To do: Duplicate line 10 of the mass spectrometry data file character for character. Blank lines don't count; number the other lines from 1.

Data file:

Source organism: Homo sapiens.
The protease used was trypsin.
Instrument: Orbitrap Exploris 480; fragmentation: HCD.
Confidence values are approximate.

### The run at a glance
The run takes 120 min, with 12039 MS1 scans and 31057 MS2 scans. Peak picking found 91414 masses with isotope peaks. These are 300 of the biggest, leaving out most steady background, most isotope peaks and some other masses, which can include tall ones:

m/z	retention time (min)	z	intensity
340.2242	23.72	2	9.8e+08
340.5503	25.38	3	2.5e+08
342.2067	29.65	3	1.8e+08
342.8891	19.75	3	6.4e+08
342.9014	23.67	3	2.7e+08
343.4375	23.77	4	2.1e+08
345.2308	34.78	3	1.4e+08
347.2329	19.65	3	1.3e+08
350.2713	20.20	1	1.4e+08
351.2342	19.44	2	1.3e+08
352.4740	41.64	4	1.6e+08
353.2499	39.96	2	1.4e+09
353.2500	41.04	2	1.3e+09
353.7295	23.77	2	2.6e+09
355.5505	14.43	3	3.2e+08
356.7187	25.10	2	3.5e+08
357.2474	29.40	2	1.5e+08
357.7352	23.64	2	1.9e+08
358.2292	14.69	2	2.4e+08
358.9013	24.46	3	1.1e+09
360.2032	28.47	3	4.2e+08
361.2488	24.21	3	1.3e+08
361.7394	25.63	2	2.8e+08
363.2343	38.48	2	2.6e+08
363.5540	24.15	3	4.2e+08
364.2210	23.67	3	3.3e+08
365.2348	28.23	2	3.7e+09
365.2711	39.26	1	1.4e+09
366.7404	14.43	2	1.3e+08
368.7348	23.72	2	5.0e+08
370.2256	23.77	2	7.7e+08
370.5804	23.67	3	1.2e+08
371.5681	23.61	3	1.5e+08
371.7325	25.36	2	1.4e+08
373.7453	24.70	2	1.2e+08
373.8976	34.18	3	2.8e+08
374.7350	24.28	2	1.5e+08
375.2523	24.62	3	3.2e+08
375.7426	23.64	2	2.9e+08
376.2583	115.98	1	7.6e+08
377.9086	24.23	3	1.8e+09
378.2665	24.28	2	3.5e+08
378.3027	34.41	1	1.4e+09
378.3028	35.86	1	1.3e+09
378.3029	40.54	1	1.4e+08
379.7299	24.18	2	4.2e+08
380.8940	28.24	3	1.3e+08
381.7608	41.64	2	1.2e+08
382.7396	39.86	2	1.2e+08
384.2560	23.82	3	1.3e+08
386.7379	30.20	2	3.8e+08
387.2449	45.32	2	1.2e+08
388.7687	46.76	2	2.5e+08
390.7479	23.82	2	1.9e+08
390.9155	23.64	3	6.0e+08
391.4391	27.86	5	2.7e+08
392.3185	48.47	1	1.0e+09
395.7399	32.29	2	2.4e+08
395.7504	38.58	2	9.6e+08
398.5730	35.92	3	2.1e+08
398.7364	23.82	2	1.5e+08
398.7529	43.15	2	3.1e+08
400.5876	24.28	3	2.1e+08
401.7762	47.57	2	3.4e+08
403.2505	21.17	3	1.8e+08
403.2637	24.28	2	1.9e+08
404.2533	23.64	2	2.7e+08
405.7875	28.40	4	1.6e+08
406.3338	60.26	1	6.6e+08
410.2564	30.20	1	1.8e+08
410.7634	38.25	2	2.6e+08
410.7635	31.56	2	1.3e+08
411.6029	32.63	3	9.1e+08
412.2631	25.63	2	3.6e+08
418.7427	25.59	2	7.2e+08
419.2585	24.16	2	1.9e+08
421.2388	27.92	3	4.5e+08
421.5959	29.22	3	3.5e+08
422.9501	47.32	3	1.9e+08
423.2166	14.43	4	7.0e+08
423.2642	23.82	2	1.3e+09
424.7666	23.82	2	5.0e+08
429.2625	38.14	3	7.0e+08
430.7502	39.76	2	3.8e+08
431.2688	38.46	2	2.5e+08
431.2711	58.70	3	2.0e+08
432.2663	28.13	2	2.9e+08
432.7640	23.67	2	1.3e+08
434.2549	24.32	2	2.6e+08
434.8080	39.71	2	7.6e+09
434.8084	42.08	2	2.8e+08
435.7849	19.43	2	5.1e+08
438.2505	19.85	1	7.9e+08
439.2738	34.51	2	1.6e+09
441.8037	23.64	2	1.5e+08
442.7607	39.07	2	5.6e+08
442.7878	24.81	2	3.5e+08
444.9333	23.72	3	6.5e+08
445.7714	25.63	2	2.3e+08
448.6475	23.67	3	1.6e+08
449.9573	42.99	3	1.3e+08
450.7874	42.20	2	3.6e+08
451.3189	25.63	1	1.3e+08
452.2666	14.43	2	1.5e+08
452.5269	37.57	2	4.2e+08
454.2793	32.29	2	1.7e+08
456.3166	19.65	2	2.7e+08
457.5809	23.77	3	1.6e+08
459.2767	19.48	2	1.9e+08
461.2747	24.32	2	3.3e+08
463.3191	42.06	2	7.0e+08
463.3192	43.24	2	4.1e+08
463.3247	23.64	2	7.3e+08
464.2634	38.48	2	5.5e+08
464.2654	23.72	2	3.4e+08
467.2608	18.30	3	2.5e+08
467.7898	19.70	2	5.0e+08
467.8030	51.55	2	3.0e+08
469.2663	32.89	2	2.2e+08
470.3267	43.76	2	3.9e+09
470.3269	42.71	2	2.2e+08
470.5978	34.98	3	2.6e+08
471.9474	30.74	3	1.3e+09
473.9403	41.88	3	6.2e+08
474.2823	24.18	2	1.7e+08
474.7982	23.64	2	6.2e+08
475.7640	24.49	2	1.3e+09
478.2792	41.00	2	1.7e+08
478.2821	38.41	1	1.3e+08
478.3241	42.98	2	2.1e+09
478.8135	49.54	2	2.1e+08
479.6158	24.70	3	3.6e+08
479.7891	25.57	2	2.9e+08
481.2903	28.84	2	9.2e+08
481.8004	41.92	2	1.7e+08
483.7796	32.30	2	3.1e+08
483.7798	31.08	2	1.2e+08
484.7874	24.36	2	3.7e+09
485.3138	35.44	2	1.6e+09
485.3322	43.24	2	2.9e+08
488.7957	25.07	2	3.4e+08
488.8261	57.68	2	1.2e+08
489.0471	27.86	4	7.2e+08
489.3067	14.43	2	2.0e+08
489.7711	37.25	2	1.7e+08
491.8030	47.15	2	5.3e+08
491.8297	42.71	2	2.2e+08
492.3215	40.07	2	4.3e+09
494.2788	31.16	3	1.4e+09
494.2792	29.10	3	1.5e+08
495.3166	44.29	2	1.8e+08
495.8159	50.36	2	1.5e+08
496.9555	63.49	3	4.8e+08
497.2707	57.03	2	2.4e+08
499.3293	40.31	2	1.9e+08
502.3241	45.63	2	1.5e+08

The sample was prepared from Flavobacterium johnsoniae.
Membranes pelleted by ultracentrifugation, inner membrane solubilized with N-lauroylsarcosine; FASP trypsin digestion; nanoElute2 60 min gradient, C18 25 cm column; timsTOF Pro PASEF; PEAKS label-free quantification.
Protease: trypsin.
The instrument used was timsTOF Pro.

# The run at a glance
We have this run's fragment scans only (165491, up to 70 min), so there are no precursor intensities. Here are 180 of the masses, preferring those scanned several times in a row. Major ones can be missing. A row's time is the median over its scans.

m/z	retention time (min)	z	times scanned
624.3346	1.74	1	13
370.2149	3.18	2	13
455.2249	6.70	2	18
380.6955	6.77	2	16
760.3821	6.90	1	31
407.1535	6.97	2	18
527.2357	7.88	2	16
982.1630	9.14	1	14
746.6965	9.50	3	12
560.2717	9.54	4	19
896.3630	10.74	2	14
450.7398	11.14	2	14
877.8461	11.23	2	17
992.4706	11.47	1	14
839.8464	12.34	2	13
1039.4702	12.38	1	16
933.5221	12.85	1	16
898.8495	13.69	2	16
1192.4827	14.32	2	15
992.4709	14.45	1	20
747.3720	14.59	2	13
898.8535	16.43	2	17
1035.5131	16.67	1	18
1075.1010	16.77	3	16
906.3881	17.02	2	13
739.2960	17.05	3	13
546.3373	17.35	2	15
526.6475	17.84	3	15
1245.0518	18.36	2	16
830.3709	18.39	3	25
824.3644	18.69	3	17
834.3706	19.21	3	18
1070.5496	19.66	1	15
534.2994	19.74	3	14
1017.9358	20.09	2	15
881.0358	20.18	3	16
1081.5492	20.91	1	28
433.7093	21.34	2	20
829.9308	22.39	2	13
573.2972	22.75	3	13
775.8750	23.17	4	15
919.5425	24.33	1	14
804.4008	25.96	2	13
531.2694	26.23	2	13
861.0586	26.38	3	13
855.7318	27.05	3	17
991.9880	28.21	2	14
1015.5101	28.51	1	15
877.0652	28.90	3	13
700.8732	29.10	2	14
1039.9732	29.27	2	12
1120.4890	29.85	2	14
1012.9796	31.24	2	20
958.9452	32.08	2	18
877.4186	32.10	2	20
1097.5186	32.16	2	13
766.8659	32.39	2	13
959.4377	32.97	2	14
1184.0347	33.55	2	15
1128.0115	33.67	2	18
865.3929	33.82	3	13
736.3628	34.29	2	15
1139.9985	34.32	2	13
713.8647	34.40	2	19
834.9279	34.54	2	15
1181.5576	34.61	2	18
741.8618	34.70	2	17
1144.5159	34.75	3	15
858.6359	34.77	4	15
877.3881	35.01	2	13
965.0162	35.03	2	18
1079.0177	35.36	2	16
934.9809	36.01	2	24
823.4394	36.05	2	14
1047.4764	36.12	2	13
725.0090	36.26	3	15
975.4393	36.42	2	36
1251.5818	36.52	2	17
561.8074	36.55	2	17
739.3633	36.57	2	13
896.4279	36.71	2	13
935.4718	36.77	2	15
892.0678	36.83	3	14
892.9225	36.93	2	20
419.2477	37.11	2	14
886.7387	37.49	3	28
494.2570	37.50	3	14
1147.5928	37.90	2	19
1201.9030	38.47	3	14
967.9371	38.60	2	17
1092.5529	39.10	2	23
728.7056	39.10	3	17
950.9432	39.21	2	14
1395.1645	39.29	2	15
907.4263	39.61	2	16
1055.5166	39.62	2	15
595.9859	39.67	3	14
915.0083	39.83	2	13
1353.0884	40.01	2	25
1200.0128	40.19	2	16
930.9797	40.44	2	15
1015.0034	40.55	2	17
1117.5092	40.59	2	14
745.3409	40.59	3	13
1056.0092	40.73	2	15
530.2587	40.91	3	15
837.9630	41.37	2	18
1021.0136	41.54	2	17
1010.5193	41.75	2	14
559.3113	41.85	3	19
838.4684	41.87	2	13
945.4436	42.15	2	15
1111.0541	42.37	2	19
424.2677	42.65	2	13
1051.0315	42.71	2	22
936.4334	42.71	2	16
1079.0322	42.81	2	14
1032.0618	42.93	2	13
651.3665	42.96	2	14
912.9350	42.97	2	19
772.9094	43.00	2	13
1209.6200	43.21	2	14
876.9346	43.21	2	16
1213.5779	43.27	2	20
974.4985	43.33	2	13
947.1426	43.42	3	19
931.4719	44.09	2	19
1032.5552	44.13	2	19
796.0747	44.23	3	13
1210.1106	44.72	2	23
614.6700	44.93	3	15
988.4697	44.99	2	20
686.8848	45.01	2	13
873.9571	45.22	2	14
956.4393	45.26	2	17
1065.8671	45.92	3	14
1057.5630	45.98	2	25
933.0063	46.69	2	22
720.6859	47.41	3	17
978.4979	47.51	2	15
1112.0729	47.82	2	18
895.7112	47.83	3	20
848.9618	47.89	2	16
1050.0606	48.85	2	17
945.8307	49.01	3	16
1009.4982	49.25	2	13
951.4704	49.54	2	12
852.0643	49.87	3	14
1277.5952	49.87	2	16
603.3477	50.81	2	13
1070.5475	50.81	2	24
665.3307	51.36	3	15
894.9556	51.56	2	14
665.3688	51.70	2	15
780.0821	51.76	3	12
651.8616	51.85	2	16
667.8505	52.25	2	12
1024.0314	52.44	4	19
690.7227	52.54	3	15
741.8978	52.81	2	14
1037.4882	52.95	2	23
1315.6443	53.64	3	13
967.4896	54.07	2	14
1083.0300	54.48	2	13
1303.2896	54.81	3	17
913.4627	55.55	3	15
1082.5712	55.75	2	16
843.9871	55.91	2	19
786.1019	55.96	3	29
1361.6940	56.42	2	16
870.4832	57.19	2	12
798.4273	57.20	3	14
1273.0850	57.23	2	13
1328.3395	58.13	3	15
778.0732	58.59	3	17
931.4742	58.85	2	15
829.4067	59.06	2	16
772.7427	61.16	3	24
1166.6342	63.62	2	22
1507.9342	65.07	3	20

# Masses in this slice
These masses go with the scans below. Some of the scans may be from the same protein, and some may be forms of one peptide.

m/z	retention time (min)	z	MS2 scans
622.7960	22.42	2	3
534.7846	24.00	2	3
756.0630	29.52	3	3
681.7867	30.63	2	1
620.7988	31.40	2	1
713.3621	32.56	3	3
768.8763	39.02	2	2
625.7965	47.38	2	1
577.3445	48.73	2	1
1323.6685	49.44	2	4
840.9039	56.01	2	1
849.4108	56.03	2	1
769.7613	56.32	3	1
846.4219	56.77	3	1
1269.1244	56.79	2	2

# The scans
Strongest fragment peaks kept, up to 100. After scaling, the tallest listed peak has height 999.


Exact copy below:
342.2067	29.65	3	1.8e+08